Keith C. Burris,
Stumped by Trump.
It is time for most of the political journalists of America to rethink their view of Donald Trump.
The media narrative on Mr. Trump has come in three stages — all while covering him like a four-alarm fire. The first was to treat Mr. Trump as a joke, someone to be laughed at and dismissed. The second was to treat him as a bizarre and inexplicable fad, but one that would, like all fads, fade. The third, the current, is to treat him as a sign of the end times and a threat to the republic itself.
The assumption inherent in stage three is that, of course, he cannot win the presidency — that would be taking this bad joke too far.
But what if the press has been wrong all along about Mr. Trump and what if we are still wrong?
We often get public figures wrong, just fundamentally wrong. The predominant view from the press, and the first draft of history, is just off the mark.
Harry Truman — the little man with the little brain who would never be able to handle the presidency.
He gave us NATO and the Truman Doctrine.
Dwight Eisenhower — the passive, do-nothing president.
He gave us the Interstate Highway System, unprecedented and unparalleled prosperity and peace, school integration at Little Rock and Chief Justice Earl Warren. Along with a warning about “the military-industrial complex.”
John F. Kennedy — the physically fit idealist.
He was terribly ill and more cynical than Richard Nixon, not only about politics but how to treat other human beings.
Jerry Ford — the accidental president and all-around bumbler.
He restored the presidency and the Constitution and installed the most competent Cabinet since Franklin D. Roosevelt.
Time passes. Events test. History gestates, and we find out how often we get our public figures spectacularly wrong.
Here is the big thing we have gotten wrong about Mr. Trump: That he is dumb and his followers are even dumber — chumps.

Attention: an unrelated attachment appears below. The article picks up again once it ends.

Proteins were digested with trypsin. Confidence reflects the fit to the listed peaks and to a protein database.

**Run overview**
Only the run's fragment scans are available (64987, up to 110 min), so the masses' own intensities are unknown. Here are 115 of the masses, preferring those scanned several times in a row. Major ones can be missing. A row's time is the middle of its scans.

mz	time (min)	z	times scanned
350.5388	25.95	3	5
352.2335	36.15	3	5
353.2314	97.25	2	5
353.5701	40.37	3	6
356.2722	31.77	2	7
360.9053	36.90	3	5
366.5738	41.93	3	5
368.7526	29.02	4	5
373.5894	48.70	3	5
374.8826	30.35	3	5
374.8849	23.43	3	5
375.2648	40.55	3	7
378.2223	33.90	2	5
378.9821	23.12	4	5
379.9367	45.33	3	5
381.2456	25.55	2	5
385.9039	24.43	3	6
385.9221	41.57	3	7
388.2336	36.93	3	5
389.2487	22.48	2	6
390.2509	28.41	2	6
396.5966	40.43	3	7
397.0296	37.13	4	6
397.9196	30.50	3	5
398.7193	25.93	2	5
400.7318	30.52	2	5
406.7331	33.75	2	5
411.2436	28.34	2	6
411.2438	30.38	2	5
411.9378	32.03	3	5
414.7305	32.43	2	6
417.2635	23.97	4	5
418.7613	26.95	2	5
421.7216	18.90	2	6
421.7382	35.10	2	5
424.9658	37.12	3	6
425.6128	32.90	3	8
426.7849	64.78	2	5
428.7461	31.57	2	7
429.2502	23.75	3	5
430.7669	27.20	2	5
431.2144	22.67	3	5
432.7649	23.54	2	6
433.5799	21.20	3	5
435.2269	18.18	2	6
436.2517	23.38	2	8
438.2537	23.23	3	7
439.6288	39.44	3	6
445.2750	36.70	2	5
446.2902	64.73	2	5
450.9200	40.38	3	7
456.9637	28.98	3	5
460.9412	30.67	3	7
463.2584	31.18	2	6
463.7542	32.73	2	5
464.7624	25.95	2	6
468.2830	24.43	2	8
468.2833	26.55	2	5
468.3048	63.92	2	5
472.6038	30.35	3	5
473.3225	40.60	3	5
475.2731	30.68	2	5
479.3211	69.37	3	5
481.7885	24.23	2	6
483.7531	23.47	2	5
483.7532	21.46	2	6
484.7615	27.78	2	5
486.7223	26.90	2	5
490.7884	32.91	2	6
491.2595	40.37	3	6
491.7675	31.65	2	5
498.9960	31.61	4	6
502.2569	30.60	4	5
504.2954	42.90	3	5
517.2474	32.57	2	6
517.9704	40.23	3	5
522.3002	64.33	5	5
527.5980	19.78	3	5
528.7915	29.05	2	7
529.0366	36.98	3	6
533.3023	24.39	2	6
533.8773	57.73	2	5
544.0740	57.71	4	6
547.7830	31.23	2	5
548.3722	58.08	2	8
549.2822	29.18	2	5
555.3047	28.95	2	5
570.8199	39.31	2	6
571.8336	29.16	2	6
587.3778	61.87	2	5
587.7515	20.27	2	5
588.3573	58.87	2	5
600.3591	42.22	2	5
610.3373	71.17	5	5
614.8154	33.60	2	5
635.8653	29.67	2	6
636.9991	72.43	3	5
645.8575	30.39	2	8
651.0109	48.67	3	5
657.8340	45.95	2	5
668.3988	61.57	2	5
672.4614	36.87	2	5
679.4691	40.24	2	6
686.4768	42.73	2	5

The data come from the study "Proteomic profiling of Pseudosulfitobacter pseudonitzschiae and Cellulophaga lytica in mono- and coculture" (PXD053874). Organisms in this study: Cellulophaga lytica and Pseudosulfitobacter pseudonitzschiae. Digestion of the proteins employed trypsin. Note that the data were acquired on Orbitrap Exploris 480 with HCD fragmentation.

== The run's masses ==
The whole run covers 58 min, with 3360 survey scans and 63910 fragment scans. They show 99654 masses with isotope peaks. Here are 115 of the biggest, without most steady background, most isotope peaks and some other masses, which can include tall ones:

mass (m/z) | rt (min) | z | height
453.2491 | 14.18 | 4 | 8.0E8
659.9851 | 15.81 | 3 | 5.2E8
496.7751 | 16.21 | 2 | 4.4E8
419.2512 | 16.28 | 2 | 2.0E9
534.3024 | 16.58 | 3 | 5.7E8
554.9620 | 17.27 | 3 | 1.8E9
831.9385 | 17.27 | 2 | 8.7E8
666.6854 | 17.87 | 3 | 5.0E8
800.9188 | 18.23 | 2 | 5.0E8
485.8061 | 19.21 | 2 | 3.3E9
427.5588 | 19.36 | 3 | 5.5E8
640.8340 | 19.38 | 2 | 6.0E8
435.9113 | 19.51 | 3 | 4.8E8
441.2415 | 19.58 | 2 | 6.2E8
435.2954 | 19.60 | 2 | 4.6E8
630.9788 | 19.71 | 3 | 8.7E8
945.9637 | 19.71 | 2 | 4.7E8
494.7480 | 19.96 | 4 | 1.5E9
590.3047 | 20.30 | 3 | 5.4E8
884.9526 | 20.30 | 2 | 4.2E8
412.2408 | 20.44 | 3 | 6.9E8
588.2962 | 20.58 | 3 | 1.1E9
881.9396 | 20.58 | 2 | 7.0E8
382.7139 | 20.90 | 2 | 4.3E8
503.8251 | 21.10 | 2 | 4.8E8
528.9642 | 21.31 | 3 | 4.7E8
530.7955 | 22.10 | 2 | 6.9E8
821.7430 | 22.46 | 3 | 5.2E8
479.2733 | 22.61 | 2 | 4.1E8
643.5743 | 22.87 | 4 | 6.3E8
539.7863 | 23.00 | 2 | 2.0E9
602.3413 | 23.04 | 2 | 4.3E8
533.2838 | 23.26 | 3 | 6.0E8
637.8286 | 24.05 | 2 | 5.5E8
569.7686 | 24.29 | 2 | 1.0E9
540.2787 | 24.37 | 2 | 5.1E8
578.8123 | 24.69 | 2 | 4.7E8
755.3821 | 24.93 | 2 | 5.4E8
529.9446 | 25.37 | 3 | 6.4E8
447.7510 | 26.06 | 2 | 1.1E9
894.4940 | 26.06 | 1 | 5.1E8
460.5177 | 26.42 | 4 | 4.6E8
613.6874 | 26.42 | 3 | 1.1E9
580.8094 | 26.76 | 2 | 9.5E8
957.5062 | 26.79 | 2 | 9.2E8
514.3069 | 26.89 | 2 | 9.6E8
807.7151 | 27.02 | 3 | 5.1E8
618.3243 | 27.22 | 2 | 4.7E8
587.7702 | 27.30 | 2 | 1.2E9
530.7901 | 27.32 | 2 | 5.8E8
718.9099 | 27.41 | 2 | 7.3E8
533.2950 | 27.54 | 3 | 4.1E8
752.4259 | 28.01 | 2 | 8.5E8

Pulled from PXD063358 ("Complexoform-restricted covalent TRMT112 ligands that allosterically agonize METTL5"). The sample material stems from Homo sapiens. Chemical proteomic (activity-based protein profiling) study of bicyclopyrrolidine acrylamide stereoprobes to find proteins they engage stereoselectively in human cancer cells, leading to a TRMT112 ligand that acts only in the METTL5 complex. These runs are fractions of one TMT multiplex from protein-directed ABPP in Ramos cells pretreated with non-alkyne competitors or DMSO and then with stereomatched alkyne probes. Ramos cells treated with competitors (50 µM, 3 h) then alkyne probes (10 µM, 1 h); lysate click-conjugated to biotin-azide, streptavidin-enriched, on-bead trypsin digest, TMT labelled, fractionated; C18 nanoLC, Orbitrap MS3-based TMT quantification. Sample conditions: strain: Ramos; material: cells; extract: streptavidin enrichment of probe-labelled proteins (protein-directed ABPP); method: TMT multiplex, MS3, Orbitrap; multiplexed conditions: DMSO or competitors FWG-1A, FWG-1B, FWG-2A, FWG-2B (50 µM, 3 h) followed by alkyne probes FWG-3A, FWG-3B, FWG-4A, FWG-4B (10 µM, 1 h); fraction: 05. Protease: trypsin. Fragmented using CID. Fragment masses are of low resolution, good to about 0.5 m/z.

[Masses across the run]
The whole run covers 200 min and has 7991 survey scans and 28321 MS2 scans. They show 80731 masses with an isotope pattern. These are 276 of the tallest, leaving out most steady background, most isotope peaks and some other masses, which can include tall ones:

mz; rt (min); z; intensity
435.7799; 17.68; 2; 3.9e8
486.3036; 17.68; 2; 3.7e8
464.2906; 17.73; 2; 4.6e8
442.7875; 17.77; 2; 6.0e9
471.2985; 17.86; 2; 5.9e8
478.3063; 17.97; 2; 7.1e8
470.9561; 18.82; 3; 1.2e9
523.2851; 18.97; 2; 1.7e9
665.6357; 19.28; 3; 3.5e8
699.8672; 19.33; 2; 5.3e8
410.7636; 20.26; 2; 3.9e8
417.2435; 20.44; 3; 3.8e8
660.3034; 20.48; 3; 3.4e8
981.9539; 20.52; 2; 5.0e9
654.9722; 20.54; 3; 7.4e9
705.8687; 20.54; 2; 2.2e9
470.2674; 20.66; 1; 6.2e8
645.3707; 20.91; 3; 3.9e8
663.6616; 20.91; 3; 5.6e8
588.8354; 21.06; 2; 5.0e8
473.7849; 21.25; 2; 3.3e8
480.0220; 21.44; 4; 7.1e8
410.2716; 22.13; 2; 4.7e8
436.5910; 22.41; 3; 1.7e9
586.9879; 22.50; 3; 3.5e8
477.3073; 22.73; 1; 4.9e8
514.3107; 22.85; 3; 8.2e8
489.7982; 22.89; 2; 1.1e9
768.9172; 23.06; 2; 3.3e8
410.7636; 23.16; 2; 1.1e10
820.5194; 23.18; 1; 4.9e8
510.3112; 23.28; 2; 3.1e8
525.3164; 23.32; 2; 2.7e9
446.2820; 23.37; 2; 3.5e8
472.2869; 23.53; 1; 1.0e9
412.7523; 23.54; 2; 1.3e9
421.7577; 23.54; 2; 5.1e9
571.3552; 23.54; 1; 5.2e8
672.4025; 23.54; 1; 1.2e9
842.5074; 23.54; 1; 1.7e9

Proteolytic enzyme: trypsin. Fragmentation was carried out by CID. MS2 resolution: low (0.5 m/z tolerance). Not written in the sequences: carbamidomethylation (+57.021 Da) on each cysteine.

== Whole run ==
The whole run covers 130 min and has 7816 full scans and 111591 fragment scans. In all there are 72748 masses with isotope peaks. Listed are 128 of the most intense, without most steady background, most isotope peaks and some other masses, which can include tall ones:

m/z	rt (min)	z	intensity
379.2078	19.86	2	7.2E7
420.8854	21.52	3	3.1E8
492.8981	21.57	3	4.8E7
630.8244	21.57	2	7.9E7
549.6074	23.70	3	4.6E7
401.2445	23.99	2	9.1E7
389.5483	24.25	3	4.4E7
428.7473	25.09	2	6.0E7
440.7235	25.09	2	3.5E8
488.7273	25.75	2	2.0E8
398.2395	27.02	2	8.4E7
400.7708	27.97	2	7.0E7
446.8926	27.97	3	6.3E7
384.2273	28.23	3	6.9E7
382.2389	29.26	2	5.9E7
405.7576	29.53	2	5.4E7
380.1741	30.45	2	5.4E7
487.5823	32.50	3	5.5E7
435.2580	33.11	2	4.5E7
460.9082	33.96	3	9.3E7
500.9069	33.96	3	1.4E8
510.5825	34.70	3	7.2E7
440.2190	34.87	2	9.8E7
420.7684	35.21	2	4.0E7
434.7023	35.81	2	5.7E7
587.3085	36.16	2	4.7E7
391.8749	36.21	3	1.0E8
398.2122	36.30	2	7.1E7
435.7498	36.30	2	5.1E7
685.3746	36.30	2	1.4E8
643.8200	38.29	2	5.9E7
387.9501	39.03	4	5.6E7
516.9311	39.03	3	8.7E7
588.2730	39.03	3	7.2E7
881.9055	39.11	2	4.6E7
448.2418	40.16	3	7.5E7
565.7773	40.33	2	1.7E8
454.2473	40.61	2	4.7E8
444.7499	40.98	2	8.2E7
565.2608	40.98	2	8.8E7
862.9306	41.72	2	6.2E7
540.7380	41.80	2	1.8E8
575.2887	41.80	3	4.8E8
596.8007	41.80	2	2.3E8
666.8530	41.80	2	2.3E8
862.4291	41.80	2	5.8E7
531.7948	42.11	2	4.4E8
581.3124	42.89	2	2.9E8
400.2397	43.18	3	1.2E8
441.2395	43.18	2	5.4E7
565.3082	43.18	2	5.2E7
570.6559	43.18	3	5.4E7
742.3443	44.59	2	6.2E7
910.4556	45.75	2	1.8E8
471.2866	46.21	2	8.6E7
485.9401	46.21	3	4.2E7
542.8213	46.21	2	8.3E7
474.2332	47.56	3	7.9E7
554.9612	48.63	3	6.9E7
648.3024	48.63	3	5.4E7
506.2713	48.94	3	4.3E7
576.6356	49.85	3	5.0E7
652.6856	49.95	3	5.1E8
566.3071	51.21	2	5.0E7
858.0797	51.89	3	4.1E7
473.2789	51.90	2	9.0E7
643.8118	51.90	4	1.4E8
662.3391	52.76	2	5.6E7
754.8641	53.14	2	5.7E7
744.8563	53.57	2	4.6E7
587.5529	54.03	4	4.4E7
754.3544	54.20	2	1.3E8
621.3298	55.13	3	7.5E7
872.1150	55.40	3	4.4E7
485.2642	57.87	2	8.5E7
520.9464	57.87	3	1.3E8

What if he is smart as hell and most of his voters know what they are doing?
I keep thinking about the Trump voter — very far from a Tea Partier — who said: Sometimes you have to turn over the whole apple cart. The good apples must go with the bad.
Is this not what folks said when they voted for Barack Obama and hope and change? Is the Trump phenomenon not a “movement” and as worthy of respect — for the adaptability and vitality of democracy — as the Obama movement?
For, once again, millions of voters are voting for a broom over experience. And that is troubling.
Young Sen. Barack Obama was once advised: Run for governor. Get some executive experience. Four years in the Senate is not much of a qualification for the presidency. If Mr. Trump had run for governor of New York, as he once thought of doing, and had won, that would have been reassuring preparation for the presidency — as it was for Roosevelt.
How does one lead an enterprise one has never been a part of?
But there must be a reason the public has discounted experience in 2016 as they did in 2008.
I think there are two:
One is that the public distrusts the political professionals. They have given us debt, the Islamic State, Syria and the de-industrialization of America.
The other is that they want a new direction — one that John Kasich and Hillary Clinton cannot imagine.
Most voters know Mr. Trump can’t “bring back steel,” or “beat” the Chinese in trade or stop cars from being made in Mexico or Korea. But they believe, rightly or wrongly, that he will try — and move us in that direction.
When I say Mr. Trump is smart, I do not mean only as a manipulator of symbols and a deft politician, I also mean he has gotten a couple of big things right. He’s right on the costs of free trade and the North American Free Trade Agreement, and he’s right that the foreign policy consensus on U.S. intervention and the saving of other nations (Iraq under George W. Bush and Syria under Mr. Obama) has been a disaster. In this he reminds me of Ronald Reagan: He’s gotten a couple of big things right and connected with voters.
I loathe Mr. Trump’s vulgarity, his immigrant bashing and his prideful ignorance. But the media missed a large part of the story: Beneath the bluster is a supremely confident and utterly pragmatic candidate who has been underestimated in part because he can run simultaneously to the right and the left of his opponents. He should be challenged to define what his administration (and who his advisers) will be. But we dismiss him at the risk of missing what is happening in America.
I remember when Ronald Reagan was called an “amiable dunce” and the most ignorant man to enter the Oval Office. He was neither. We got him wrong.
Keith C. Burris is the editorial page editor of the Post-Gazette’s sister newspaper, The Blade of Toledo, Ohio (email@example.com).